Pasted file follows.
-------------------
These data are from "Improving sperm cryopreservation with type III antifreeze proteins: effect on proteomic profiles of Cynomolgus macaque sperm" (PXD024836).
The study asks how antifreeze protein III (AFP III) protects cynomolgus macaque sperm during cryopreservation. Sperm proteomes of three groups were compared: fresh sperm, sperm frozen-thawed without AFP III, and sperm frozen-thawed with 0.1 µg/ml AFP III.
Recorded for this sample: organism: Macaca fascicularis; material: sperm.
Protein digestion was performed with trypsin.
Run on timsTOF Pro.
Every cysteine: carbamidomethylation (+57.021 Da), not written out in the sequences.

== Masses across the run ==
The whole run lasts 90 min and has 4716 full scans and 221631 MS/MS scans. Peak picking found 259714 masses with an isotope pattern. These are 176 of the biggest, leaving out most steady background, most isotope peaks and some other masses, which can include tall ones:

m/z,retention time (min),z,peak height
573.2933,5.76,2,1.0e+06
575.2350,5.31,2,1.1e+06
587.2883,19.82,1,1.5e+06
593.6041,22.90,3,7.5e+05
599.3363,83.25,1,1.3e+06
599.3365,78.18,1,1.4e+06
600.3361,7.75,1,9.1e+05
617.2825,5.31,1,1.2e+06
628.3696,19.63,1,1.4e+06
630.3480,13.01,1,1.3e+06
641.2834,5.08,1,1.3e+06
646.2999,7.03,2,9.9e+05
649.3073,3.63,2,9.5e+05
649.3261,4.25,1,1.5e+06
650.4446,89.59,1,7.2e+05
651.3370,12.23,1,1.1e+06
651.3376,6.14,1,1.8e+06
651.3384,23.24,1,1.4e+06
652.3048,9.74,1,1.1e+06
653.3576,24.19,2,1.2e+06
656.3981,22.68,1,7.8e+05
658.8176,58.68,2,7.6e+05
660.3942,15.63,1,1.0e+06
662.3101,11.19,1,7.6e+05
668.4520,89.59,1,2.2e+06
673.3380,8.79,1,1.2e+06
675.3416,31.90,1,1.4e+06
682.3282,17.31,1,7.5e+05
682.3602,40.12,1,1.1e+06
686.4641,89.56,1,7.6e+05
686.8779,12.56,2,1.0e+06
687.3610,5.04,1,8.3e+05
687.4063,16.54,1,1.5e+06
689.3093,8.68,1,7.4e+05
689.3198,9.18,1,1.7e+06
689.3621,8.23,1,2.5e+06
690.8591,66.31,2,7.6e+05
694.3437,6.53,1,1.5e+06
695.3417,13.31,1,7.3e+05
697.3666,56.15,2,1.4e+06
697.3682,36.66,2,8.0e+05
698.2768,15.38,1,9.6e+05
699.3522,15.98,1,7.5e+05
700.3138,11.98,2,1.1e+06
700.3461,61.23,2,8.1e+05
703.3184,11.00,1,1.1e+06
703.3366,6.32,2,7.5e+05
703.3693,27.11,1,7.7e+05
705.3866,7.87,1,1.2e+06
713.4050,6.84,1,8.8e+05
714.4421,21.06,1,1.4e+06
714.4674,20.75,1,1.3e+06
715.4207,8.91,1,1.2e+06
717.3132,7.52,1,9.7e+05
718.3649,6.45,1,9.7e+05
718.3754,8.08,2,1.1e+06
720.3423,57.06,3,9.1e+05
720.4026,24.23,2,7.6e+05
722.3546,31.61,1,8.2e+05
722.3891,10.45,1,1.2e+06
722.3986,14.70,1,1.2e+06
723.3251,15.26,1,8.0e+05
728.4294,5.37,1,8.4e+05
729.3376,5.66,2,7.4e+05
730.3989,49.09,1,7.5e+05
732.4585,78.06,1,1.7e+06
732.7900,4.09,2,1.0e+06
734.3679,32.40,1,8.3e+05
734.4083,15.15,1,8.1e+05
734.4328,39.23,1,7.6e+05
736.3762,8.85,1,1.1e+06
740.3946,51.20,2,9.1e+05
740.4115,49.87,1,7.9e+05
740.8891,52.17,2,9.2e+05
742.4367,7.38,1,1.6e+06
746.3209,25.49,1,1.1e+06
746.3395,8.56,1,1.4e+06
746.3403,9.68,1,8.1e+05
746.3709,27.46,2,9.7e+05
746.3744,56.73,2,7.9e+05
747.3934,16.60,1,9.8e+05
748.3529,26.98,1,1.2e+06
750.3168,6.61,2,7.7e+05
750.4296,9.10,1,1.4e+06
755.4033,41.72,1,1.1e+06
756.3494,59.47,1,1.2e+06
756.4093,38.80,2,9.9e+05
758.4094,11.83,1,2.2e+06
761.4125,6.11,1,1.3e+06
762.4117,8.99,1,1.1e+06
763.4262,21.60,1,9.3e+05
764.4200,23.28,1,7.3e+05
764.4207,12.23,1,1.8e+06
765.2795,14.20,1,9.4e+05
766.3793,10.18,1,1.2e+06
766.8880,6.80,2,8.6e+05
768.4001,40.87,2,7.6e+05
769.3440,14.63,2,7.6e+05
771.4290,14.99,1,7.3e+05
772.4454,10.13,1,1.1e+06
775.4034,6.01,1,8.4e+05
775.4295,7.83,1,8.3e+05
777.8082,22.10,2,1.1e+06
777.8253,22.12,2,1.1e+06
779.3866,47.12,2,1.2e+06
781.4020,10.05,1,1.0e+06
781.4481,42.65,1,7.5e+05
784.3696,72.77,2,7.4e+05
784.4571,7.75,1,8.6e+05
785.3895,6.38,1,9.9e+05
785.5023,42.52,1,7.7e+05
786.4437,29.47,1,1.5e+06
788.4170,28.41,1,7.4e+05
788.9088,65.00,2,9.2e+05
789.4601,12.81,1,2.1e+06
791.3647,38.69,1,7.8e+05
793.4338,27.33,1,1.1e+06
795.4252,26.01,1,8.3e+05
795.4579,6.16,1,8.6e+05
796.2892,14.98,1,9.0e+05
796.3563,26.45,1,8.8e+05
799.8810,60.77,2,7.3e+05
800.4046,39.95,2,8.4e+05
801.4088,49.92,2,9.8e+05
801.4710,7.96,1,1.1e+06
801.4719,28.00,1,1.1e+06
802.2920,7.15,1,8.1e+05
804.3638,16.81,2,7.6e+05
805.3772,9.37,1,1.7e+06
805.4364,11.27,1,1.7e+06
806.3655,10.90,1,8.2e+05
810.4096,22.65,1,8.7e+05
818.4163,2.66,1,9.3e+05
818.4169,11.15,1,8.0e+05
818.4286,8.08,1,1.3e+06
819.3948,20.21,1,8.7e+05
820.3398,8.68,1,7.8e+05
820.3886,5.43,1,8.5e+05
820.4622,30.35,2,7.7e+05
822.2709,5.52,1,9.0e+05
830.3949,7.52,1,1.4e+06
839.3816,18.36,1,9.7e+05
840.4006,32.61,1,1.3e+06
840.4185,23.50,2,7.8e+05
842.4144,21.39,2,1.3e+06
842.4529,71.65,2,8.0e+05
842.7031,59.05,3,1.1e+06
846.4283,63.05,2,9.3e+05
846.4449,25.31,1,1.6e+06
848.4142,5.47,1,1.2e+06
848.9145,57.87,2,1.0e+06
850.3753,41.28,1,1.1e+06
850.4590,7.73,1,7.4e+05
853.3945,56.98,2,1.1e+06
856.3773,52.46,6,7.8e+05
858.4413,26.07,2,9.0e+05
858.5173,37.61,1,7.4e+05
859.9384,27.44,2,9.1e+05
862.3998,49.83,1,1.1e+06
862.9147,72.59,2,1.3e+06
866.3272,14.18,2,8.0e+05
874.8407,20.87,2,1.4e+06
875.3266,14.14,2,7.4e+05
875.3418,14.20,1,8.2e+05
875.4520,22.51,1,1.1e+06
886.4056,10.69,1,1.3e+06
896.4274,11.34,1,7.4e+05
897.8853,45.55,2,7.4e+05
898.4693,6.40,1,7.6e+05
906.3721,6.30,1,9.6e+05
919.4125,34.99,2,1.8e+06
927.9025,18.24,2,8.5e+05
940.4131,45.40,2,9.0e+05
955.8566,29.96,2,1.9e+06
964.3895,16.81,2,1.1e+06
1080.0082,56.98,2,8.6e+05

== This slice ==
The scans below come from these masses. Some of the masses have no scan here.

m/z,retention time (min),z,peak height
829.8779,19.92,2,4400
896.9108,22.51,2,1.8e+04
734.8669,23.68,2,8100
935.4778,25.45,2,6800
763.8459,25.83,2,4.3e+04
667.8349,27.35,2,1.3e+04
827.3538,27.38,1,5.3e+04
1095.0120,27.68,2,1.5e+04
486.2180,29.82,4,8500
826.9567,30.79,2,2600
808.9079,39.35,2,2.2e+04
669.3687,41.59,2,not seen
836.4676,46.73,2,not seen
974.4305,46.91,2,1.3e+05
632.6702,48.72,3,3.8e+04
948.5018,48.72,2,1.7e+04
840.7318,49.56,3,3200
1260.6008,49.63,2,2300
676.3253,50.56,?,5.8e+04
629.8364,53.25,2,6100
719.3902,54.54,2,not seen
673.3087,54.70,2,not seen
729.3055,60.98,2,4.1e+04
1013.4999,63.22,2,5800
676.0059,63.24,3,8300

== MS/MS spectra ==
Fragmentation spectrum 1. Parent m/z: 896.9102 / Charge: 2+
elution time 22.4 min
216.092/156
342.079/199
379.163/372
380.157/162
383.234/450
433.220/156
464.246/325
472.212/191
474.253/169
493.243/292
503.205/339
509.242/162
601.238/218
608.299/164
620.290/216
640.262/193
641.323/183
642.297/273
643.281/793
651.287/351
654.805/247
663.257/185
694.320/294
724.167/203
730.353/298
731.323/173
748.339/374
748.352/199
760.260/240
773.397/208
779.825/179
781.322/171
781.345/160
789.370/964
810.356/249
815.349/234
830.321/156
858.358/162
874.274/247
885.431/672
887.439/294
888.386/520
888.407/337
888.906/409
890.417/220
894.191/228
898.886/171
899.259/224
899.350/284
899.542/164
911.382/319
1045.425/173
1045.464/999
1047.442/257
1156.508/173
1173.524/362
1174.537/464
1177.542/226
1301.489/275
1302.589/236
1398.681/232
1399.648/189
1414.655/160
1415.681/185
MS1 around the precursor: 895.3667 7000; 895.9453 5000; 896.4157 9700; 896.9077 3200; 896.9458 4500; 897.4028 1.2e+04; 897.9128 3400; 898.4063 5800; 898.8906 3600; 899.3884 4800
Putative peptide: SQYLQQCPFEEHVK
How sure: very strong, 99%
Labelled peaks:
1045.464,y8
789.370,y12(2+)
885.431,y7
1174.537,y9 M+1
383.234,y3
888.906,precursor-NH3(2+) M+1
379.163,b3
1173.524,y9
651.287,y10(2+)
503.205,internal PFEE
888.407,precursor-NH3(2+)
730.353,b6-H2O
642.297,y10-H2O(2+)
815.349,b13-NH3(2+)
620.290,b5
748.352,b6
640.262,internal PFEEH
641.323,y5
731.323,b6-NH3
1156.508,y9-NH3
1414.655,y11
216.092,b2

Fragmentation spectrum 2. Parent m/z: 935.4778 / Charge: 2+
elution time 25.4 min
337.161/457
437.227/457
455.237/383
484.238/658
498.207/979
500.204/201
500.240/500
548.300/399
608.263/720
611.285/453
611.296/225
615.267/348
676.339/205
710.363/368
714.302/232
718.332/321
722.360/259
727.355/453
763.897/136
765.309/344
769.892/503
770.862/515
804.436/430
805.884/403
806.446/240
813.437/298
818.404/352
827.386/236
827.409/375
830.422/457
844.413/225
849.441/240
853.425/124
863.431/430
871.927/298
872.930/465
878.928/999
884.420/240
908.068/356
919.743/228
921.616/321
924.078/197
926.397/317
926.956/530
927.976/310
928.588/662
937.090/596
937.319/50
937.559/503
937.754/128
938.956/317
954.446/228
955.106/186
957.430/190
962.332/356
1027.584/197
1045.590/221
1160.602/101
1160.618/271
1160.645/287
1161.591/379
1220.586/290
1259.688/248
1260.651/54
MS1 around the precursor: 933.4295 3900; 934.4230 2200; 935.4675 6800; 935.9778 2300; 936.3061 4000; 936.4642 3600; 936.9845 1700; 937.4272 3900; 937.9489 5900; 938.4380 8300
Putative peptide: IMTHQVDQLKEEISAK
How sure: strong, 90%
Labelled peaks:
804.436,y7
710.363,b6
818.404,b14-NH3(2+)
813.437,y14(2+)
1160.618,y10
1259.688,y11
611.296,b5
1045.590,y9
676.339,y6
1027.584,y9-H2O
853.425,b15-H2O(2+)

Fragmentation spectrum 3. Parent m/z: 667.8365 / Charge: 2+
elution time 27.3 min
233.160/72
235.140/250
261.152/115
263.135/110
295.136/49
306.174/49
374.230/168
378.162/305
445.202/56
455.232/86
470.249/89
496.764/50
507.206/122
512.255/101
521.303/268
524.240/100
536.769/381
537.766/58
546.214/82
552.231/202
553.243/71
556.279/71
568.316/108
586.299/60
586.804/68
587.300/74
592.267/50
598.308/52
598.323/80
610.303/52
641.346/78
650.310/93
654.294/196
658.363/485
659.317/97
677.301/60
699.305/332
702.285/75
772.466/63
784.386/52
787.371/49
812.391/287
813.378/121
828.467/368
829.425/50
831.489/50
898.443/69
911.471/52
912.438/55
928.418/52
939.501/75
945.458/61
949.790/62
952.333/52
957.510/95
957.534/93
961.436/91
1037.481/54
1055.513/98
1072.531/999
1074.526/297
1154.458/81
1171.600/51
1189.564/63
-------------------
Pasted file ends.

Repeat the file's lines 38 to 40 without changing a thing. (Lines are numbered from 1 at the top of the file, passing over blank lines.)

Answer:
682.3602,40.12,1,1.1e+06
686.4641,89.56,1,7.6e+05
686.8779,12.56,2,1.0e+06